1. What is a Firewall?Having a private network that is also connected to an external network (the Internet) can cause serious security issues, because anyone who has access to the Internet might also gain access to the private network. A firewall is a piece of hardware or software (or a combination of both) designed to prevent any unauthorized user from accessing a private network. Firewalls are like gatekeepers. All incoming and outgoing messages are carefully monitored to meet certain select security requirements. Firewalls inspect all forms of communication between two networks, and depending on how they match the programmed policy rules, the communications are dropped or passed.
There are many different theories from different security experts about how firewalls should be used to secure networks. The following are three fundamental methods:
1. Packet Filtering
Packet filtering is a way of controlling access to a network by monitoring incoming and outgoing packets. A packet is the unit of data that is routed between an origin and a destination on a network. Only those packets which meet the requirements specified in a database of rules are allowed to pass. Filters normally follow these basic rules:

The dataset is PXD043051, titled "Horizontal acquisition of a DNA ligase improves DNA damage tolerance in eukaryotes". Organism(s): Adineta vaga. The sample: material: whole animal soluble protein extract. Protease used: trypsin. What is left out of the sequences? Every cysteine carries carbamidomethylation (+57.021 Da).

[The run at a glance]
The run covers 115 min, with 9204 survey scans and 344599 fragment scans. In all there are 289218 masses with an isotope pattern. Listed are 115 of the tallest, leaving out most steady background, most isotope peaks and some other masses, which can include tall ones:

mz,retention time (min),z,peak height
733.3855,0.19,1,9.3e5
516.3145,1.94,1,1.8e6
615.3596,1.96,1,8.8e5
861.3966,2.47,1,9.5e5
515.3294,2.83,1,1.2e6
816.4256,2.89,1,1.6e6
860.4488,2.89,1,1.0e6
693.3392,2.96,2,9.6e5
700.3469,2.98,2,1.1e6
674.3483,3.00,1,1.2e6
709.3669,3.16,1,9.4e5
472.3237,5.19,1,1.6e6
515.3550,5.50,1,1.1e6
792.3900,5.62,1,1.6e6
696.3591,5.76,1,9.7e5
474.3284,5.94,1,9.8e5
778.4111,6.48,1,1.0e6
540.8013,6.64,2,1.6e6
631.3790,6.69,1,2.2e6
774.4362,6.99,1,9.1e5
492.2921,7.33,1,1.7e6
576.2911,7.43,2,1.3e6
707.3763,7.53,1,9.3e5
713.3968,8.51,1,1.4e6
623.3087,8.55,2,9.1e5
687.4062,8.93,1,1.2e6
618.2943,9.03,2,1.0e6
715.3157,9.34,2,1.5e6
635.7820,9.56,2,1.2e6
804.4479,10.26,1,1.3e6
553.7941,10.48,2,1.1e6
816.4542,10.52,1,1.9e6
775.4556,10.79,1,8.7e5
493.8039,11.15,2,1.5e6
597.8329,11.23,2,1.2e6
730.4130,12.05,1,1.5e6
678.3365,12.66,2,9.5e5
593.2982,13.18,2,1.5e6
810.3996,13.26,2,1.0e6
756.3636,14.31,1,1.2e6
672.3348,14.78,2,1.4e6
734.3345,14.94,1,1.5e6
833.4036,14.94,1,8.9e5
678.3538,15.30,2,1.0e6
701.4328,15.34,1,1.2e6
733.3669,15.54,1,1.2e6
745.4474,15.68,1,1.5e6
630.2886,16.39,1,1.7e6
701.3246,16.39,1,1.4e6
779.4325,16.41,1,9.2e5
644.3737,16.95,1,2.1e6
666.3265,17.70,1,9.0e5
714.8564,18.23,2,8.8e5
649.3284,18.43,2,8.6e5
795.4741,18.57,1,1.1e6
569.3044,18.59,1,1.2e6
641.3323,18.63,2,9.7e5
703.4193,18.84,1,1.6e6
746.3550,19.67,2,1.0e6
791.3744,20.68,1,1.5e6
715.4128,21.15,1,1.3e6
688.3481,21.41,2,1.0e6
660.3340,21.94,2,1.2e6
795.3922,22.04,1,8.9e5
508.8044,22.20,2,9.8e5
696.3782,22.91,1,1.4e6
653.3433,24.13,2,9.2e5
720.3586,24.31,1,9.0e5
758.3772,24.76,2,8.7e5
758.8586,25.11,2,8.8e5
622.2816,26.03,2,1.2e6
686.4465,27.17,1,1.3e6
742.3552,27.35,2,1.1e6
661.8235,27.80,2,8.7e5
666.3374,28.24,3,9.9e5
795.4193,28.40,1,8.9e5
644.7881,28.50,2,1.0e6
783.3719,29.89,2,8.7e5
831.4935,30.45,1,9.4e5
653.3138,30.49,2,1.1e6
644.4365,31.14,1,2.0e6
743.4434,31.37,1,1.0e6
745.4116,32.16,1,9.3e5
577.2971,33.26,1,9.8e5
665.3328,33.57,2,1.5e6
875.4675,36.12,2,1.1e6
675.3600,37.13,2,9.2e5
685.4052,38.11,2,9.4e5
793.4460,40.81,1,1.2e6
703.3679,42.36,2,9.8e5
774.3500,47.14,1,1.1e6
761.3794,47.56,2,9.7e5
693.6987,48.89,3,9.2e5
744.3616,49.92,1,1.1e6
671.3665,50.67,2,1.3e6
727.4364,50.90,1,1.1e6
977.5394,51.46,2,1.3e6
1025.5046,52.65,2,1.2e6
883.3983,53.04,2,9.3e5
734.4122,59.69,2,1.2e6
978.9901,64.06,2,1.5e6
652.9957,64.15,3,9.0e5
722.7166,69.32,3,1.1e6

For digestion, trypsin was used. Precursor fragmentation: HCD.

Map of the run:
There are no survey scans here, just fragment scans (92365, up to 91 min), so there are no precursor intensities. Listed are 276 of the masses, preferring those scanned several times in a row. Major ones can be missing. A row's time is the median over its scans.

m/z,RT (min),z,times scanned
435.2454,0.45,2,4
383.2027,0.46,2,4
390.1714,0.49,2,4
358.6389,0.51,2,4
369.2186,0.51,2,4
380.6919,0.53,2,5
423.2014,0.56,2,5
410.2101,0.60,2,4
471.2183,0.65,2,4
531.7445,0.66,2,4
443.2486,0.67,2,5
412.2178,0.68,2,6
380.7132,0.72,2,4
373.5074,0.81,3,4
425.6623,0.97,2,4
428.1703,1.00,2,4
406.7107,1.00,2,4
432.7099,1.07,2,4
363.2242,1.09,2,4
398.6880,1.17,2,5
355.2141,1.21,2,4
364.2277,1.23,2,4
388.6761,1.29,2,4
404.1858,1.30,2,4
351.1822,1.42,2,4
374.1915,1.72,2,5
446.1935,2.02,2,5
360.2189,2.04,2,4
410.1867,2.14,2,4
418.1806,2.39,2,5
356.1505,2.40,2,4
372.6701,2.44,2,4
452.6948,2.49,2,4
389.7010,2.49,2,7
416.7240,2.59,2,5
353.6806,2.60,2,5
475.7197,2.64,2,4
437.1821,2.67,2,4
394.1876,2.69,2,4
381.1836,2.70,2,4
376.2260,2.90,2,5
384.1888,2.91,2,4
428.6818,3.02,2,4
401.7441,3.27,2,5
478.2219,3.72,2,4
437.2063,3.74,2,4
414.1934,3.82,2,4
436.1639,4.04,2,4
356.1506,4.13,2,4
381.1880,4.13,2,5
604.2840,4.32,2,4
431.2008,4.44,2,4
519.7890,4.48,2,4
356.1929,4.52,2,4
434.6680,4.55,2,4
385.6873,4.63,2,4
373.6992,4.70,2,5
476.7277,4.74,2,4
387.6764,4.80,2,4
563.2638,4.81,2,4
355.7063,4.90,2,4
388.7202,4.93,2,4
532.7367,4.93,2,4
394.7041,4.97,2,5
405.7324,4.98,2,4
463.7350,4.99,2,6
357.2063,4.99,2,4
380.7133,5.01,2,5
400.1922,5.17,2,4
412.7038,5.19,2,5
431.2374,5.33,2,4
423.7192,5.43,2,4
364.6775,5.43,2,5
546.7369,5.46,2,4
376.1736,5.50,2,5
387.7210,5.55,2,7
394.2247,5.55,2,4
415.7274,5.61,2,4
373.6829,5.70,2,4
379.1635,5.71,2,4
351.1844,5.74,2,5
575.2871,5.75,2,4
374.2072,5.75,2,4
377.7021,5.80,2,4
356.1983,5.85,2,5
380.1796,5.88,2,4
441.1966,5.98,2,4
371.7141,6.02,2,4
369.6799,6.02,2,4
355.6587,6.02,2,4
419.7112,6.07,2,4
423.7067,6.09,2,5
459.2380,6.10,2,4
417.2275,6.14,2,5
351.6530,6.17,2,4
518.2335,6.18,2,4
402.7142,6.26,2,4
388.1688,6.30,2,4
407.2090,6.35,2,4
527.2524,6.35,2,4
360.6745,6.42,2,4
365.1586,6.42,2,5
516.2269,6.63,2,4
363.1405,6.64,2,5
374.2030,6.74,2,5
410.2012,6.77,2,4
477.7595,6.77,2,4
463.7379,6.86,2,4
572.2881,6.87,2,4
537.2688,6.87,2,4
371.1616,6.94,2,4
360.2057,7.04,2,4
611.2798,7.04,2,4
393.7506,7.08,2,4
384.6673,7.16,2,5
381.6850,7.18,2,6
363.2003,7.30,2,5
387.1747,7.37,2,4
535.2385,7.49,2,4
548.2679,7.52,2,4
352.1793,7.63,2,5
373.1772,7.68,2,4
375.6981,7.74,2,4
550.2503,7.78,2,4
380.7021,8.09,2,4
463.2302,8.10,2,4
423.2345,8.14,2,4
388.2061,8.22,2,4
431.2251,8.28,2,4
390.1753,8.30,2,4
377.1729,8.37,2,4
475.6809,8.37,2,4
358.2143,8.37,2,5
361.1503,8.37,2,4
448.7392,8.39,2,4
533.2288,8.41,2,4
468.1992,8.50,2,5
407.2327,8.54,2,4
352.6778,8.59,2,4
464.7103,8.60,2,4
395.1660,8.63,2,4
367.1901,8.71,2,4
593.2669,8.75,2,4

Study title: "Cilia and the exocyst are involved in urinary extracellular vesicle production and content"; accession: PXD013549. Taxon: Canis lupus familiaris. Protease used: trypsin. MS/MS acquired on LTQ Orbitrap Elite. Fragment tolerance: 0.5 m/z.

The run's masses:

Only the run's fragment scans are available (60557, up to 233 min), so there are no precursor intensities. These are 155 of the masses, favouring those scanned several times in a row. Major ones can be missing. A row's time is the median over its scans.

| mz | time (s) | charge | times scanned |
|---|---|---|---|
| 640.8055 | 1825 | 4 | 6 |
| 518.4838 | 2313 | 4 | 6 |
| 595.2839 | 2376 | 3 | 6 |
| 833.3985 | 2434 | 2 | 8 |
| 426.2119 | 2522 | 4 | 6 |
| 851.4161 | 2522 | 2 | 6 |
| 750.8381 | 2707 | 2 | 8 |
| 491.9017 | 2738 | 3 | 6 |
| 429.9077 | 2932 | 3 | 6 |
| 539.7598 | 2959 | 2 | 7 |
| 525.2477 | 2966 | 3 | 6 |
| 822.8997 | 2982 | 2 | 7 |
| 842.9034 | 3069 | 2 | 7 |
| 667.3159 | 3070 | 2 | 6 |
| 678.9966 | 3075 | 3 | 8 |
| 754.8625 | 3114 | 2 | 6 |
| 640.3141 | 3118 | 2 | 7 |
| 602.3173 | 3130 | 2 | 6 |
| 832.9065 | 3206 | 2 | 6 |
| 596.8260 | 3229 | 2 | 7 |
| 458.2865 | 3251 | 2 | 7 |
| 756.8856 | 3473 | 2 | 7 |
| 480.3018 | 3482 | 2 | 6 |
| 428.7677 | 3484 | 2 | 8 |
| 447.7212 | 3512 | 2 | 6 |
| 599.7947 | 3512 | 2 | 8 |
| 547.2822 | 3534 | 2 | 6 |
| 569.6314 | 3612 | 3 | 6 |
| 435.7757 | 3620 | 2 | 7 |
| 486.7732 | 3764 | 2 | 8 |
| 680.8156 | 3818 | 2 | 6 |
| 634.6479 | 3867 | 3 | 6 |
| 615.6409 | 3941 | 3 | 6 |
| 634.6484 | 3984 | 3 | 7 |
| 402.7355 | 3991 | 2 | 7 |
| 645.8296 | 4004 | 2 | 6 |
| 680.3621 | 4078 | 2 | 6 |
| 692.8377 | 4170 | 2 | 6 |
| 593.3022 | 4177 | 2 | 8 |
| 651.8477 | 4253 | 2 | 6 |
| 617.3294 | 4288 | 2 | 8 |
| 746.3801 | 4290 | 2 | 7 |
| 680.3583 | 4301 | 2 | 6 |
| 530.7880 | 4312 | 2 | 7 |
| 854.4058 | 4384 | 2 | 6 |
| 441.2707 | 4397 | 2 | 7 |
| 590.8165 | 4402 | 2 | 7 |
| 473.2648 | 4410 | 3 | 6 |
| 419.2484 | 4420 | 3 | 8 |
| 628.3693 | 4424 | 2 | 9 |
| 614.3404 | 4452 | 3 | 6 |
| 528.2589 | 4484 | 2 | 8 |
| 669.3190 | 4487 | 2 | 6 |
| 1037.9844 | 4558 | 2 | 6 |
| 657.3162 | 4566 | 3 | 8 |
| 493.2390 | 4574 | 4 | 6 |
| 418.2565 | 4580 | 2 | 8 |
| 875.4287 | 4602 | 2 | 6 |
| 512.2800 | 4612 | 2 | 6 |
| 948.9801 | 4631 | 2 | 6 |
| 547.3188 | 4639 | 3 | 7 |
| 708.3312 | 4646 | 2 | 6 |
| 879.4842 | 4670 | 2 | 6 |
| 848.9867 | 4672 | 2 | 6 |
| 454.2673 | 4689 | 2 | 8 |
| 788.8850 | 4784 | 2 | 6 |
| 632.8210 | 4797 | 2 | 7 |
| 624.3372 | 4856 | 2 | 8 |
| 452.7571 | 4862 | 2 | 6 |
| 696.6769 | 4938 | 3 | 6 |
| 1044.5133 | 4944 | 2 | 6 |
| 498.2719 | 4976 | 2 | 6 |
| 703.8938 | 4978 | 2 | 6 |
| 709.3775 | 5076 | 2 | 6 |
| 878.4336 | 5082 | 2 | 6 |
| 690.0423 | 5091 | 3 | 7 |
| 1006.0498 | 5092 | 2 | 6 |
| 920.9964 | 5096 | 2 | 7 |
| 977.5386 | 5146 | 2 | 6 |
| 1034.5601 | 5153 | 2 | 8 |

- Drop all inbound connection requests and pass all outbound connection requests.
- Allow only those TCP packets to go through that are bound for certain ports (for example port 80 used for WWW).
- Restrict inbound access to certain IP ranges.
2. Network Address Translation (NAT)
NAT is used by most firewalls. The main purpose of NAT is to hide the internal computer IP addresses. The NAT firewall changes the source address of all outgoing messages to the firewall IP address. It captures reply packets and changes the target address back to the source computer address (the one that started the communication). Thus, a single host is making requests on behalf of all internal hosts. In this way NAT prevents any external users from obtaining the IP address of an internal computer and prevents any connection that has not originated on the internal network. For example, an internal client can connect to an external FTP server, but an external client will not be able to connect to an internal FTP server.